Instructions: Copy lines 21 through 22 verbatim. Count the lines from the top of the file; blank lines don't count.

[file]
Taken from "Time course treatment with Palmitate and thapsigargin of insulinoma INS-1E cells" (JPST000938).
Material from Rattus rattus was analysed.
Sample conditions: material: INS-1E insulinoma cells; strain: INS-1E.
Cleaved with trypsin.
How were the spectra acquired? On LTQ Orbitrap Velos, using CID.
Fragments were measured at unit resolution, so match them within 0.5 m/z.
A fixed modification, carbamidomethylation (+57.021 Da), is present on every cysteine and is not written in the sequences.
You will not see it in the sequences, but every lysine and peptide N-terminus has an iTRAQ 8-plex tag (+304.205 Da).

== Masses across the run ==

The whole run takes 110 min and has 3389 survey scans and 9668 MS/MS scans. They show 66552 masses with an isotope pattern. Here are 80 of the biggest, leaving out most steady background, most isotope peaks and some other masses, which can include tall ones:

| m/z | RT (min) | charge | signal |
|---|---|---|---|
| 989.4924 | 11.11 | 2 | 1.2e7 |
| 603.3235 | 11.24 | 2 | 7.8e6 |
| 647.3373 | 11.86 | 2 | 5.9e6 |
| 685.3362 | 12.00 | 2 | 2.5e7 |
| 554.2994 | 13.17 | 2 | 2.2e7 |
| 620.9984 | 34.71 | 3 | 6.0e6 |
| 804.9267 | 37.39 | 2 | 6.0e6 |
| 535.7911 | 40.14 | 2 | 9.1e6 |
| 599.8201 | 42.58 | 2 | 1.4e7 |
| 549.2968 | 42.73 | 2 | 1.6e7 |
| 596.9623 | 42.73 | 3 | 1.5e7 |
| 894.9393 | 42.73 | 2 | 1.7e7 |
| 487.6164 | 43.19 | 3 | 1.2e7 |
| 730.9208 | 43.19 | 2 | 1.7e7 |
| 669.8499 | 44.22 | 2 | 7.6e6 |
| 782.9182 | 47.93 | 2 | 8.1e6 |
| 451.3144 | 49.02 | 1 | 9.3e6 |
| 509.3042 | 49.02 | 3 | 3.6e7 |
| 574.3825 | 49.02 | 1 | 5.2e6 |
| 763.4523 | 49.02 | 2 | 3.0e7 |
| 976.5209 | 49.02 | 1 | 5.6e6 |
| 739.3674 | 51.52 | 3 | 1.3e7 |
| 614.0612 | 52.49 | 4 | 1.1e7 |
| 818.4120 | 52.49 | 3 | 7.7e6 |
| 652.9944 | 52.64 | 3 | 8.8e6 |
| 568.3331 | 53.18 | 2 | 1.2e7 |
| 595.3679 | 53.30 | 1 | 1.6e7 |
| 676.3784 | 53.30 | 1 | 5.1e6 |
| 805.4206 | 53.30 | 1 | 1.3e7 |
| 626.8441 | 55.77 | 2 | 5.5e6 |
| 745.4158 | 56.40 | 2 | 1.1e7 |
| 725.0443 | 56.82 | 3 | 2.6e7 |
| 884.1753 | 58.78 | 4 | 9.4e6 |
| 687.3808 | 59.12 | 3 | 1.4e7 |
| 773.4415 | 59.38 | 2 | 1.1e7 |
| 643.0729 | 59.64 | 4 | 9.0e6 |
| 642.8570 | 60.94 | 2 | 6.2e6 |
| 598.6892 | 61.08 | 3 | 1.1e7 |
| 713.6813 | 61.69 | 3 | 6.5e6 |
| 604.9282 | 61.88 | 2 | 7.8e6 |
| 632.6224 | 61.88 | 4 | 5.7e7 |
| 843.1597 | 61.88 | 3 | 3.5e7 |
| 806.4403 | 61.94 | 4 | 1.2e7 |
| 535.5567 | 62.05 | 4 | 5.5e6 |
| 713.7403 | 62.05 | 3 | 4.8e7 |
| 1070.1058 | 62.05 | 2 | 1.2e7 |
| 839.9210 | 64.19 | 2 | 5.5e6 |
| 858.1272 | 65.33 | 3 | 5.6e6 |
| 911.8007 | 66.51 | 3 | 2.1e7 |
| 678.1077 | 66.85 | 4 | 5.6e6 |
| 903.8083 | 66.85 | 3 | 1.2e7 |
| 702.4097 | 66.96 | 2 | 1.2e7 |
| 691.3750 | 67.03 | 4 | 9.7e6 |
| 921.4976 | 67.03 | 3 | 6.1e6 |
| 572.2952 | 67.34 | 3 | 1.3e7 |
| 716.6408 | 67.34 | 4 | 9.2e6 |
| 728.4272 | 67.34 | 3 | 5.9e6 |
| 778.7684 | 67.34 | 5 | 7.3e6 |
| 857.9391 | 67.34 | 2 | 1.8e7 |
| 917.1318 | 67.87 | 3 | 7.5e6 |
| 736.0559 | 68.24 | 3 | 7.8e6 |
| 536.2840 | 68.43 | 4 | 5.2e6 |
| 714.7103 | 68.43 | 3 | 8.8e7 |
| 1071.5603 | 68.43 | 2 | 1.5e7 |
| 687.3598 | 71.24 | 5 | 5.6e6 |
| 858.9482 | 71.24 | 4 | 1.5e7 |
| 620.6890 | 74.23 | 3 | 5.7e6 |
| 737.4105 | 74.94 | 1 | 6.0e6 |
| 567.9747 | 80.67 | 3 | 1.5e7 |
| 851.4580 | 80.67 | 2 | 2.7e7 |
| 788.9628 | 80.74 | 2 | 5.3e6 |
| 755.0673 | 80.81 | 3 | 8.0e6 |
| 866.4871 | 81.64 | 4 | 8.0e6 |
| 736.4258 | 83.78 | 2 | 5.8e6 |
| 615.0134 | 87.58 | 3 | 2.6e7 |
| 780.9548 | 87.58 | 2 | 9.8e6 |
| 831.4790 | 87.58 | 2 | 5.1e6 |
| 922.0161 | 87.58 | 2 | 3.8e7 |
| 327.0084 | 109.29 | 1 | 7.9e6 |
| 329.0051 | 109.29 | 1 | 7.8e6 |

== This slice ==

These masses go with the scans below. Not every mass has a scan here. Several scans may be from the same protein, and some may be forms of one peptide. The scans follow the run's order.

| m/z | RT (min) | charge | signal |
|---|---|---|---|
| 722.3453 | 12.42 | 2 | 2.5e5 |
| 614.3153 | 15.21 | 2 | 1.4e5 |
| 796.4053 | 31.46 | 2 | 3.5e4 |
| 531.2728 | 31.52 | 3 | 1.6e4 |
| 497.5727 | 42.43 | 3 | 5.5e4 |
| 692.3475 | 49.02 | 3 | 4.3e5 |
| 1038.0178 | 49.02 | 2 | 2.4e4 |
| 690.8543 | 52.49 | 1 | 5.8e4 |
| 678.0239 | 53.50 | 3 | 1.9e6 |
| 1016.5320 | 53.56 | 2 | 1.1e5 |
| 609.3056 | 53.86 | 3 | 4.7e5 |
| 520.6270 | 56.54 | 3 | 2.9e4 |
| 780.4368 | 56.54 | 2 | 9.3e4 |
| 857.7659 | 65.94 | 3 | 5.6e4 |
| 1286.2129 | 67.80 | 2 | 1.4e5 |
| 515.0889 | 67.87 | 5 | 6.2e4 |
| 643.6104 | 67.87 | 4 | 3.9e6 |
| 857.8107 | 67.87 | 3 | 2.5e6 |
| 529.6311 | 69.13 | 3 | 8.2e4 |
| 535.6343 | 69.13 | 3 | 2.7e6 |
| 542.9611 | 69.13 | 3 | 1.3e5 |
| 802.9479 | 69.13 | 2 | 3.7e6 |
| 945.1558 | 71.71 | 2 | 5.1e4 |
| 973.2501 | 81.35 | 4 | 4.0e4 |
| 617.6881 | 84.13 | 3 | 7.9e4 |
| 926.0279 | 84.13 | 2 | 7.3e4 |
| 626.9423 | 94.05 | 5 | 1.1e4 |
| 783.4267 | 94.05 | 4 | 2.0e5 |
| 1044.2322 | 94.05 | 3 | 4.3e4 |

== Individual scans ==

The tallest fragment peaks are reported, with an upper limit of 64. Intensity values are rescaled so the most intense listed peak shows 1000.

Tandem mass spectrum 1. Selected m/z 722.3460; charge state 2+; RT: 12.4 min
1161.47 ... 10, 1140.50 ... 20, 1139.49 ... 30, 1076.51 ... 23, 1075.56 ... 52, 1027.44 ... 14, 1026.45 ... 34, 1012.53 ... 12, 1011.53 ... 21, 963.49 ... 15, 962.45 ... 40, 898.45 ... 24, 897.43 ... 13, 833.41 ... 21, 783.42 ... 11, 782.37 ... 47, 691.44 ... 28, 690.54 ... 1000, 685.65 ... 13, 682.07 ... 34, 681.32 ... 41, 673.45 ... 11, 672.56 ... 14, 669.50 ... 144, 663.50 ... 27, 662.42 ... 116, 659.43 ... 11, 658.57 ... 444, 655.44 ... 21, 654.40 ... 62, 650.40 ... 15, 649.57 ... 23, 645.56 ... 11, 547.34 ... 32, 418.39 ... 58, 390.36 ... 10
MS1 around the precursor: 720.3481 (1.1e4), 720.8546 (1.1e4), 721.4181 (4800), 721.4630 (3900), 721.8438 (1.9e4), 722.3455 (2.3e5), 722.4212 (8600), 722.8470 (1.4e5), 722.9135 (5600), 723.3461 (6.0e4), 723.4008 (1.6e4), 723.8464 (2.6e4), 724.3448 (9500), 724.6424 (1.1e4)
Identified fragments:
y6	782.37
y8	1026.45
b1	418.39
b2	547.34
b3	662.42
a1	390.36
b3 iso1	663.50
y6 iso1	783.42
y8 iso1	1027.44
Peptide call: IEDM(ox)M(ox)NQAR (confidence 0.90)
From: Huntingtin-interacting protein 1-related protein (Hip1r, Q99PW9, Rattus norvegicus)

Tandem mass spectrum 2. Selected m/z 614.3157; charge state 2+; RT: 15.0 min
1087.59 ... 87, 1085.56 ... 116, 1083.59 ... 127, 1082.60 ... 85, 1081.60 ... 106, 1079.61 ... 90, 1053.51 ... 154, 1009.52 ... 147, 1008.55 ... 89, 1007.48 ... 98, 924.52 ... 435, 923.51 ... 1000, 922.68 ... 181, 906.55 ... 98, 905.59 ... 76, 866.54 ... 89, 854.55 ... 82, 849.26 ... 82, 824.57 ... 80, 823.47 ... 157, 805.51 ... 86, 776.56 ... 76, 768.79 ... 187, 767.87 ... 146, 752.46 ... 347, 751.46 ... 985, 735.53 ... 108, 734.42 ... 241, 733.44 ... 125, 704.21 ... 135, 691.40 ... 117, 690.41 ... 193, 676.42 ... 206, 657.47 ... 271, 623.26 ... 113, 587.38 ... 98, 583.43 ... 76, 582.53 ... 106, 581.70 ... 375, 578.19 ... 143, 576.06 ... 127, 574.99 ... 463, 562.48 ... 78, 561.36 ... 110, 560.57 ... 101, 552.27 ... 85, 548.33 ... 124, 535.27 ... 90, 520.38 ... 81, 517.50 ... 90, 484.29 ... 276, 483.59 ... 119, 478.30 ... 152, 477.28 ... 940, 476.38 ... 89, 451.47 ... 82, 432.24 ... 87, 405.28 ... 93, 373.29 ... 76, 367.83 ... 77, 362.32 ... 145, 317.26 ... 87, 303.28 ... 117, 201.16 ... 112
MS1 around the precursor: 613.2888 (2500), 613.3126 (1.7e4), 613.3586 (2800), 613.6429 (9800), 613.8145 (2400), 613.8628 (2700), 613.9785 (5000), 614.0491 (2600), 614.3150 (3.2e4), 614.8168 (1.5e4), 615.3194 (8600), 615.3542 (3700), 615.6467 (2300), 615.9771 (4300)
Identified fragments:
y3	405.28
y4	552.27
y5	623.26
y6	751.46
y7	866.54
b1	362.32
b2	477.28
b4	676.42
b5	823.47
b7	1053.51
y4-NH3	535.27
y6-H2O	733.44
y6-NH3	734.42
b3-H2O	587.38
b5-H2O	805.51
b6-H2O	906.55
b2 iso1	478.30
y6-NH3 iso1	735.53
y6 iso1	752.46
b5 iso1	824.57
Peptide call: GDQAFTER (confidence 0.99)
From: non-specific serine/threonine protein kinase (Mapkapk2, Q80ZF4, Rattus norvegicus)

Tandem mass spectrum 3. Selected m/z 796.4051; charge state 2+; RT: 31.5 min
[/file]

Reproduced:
| 599.8201 | 42.58 | 2 | 1.4e7 |
| 549.2968 | 42.73 | 2 | 1.6e7 |